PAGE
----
Humans First, Students Second
College can be a particularly difficult time for young adults’ mental health, with stress from workload and competition to succeed putting a significant strain on many students. Many aren’t given the language or tools to address these challenges.
“For a lot of people mental health has not been a topic of conversation that they engage in with their families or in certain communities,” said Natalie Tindall, director of the Stan Richards School of Advertising & Public Relations. “College is probably the first time that they're engaging in these conversations and acknowledging something.”
Tindall admitted that she, personally, struggled with mental health issues as a graduate student. She said she talked with a counselor during that time, who helped her figure out best practices to take care of her mental health.
“I was lethargic. I was feeling empty and those types of things, so it was important for me to talk to somebody else,” Tindall said.
Arianna Hosek, a Longhorn Wellness Peer Advisor and psychology and English sophomore, said the competitive nature of college can be unhealthy and have a negative effect on students. She said students should remember to take care of themselves outside of the classroom and maintain a healthy sleep and eating schedule. Hosek said it is also important for students to give themselves grace when dealing with personal issues in college and to not be ashamed of asking for help when needed.
“One thing that students forget is that we're humans first and students second,” she said.
Katy Redd, associate director for Prevention, Development and Media Relations at the Longhorn Wellness Center, said it is important to care for one’s mental health as much as their physical health — and that includes preventative care. Just as one goes to annual physical check-ups, they should also give the same level of care to their mental health, she said. While each person may approach mental health care differently, having a community or a support system is one of the most important things a person can do for their mental health, she said. Others benefit from meditation and physical activity.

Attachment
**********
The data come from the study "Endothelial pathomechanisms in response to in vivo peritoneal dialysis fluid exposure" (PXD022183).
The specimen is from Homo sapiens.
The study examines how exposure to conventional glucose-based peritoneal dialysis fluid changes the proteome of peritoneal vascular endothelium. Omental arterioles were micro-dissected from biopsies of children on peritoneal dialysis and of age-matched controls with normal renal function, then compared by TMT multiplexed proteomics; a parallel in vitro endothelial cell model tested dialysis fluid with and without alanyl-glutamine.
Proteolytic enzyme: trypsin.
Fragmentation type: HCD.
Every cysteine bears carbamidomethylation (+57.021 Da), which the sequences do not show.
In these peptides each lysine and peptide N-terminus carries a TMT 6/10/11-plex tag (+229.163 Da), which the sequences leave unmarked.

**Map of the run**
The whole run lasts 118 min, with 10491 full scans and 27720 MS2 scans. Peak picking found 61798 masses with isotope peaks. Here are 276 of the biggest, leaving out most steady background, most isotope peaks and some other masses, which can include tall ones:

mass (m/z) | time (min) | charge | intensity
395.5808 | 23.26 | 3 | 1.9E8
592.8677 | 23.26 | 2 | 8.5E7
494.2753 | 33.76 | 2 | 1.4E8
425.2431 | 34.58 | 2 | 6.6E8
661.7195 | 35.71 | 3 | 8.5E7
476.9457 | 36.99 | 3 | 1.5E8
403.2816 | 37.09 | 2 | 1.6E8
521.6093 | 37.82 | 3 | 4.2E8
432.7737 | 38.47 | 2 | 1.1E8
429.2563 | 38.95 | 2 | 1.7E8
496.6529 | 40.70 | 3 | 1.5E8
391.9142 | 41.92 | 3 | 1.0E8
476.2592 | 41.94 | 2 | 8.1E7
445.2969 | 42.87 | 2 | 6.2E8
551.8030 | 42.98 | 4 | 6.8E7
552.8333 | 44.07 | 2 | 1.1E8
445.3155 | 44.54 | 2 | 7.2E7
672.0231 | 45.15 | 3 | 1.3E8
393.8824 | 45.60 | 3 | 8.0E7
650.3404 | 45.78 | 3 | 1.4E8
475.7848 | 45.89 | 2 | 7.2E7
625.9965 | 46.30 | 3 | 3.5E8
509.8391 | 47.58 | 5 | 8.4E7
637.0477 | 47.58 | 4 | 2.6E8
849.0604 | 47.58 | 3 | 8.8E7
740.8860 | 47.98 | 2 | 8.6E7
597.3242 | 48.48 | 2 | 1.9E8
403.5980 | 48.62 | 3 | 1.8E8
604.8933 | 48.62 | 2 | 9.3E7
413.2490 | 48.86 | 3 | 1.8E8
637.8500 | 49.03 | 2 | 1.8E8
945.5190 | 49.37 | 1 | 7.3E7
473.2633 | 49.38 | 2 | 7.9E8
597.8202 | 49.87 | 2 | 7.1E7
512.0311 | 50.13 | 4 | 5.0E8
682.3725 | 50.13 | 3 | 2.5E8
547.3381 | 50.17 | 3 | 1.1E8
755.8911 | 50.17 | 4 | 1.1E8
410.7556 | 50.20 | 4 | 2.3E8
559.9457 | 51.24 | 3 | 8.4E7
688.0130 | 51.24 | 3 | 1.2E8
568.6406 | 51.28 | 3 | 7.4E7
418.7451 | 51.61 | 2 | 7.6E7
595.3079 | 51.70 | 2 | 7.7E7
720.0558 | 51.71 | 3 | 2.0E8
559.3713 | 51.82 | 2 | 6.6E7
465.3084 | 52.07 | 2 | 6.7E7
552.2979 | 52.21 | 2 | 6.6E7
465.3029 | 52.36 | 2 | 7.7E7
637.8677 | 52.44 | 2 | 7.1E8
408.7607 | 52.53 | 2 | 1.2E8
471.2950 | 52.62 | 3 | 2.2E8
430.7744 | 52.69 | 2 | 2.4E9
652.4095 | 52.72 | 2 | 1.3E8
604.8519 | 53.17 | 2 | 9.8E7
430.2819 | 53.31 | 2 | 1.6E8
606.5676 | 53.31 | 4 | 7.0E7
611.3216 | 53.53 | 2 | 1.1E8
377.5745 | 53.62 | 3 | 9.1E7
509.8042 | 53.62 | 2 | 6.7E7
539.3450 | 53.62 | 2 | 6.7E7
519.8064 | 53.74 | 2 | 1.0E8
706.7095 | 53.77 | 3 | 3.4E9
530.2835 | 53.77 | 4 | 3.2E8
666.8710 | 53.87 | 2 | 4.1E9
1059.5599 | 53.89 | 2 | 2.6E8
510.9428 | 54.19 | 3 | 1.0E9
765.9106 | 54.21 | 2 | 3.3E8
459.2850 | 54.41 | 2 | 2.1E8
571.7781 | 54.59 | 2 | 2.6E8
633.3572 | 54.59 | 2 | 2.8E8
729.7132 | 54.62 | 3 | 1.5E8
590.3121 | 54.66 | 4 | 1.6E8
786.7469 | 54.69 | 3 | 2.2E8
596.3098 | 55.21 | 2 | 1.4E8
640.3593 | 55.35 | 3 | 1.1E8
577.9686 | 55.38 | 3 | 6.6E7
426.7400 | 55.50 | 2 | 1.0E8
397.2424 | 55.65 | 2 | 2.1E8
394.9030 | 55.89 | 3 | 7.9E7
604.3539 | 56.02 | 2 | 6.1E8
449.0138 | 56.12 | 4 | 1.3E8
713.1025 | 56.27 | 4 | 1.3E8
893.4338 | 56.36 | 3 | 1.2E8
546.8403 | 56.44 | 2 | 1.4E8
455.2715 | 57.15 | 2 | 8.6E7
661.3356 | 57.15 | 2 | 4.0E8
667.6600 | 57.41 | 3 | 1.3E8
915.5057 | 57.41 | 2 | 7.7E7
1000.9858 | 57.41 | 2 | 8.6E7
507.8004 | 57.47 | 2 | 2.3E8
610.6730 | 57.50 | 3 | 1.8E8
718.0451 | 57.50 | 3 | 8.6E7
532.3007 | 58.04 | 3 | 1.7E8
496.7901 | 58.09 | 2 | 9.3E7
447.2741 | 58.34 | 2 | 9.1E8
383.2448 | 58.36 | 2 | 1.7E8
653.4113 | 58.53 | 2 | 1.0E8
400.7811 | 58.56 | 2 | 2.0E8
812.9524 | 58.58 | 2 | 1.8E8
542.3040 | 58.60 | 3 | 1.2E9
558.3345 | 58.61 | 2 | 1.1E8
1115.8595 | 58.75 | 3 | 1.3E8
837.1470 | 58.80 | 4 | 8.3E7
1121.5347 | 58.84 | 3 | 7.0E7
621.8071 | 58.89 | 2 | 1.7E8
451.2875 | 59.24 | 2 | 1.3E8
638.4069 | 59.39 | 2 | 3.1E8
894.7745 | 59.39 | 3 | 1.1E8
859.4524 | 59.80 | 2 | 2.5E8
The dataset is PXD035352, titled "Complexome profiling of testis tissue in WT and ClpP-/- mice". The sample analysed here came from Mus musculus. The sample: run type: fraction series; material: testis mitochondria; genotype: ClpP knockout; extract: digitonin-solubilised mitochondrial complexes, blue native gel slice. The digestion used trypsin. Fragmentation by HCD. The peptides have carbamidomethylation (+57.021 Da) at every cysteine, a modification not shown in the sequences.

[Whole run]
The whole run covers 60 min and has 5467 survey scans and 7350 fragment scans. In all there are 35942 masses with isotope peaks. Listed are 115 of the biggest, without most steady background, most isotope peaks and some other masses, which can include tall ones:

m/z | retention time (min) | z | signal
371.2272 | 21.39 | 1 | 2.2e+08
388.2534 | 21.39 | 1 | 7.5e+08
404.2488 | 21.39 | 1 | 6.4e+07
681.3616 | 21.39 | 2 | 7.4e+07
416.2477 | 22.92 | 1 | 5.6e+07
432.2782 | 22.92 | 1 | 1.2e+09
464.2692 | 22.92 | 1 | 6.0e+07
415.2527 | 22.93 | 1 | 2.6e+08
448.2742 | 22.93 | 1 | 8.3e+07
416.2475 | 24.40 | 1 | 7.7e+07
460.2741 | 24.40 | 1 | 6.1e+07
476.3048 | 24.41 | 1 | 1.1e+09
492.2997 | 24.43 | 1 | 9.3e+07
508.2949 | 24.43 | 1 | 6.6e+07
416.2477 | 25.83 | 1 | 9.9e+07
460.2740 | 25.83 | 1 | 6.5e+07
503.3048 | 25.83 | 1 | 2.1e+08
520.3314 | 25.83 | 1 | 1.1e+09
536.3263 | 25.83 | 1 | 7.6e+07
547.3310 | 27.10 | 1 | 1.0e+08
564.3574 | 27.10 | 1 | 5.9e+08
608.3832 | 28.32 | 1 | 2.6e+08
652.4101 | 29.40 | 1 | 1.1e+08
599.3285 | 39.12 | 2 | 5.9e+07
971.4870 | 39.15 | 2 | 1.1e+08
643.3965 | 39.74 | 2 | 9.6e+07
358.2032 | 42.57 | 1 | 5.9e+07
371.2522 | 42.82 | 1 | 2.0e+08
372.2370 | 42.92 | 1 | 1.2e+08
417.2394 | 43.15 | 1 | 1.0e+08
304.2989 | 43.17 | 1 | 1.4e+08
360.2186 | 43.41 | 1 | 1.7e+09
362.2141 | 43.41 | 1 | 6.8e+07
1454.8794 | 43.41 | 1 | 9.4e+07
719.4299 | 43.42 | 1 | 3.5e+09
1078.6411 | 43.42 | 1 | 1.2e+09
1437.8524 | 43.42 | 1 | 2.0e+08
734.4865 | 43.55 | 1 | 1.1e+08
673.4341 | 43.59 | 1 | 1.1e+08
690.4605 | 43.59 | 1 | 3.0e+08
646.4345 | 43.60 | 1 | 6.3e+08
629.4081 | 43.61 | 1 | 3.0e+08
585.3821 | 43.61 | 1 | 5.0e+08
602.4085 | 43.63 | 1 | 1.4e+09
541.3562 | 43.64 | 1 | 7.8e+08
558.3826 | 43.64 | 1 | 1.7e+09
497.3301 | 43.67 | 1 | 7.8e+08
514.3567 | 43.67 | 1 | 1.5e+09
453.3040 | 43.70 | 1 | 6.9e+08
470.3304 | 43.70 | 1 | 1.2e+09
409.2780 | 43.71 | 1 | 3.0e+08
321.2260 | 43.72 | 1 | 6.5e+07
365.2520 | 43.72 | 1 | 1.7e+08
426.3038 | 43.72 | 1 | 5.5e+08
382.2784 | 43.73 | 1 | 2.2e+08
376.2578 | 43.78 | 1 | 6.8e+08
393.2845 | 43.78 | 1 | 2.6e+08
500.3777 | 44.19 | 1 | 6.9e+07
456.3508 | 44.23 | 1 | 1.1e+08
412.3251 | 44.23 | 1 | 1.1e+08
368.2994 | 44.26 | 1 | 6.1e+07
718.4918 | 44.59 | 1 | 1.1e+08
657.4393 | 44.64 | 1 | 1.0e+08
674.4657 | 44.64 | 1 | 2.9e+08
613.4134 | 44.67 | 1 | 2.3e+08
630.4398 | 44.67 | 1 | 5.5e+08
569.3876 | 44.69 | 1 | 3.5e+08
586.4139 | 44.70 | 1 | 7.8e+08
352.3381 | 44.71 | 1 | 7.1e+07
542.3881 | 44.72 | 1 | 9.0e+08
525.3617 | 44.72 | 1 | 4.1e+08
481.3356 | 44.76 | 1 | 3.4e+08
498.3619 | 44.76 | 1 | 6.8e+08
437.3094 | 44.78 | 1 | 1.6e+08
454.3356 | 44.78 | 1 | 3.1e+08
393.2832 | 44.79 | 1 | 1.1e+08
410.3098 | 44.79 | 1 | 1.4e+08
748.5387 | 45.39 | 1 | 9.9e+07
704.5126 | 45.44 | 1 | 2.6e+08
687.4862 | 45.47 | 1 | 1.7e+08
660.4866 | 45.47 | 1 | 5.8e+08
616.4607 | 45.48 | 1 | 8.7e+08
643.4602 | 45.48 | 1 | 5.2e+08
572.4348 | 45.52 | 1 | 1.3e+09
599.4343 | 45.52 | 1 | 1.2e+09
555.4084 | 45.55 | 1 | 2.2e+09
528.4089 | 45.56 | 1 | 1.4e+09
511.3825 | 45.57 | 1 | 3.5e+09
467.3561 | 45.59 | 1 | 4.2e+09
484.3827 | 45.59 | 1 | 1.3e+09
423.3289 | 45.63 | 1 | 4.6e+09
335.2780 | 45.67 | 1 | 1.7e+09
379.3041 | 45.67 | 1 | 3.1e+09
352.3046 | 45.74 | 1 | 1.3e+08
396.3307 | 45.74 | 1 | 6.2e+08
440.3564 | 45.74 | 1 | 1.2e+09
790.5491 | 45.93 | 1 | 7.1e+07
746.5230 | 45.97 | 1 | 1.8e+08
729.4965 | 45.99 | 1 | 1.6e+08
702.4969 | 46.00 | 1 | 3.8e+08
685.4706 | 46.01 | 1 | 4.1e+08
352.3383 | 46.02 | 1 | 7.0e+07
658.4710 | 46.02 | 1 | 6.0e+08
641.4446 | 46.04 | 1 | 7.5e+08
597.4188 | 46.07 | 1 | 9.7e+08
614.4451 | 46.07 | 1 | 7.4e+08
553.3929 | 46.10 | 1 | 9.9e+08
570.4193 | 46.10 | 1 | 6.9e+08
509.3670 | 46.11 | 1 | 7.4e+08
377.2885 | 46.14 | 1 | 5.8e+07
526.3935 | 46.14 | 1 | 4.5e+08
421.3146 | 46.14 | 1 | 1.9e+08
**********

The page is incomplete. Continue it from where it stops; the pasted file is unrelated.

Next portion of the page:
“There's times where we do need to talk to a professional about what's going on in our lives and just like going to see a doctor for an annual physical or going to see your eye doctor to see if your prescription has changed,” Redd said. “There's some maintenance stuff that we may see a professional for uncovering things from our past and the habits that we've learned and how that affects our relationships in an everyday way.”
Tindall said that if a student feels they need help improving their mental health, they should do their best to see a professional. It’s important to get out those feelings and have someone to acknowledge and help work through them. Redd said students can call the Counseling and Mental Health Center if they want professional help, and they will help guide the student on the best resource.
CMHC also offers an online student support program, or my SSP, which is an app-based mental health resource to get mental health support virtually. The university also offers group counseling, spanning a variety of identities and topics, such as a mindfulness meditation group and a Latinx Voices group, Redd said.
“The main thing is just giving us a call, and we can kind of help you figure out what our next steps are,” she said.
Tindall said that, because of her experience as a student, she puts a great deal of value on her students’ mental health in the classroom and on being as accommodating as possible.
“For me to tell a student that ‘Oh, that's not that big of a deal, get your assignment done,’ really neglects the fact that you are a whole person with a life outside of the class,” she said.
Tindall said she recommends for professors to educate themselves on mental health topics and ways to approach student mental health, whether it be through articles and podcasts.
“This has taken me years of changing how I've approached things and trying to find new ways of talking and thinking about mental health, holistic perspectives or student development,” she said. “This is a process, and I don't expect anyone to do this immediately.”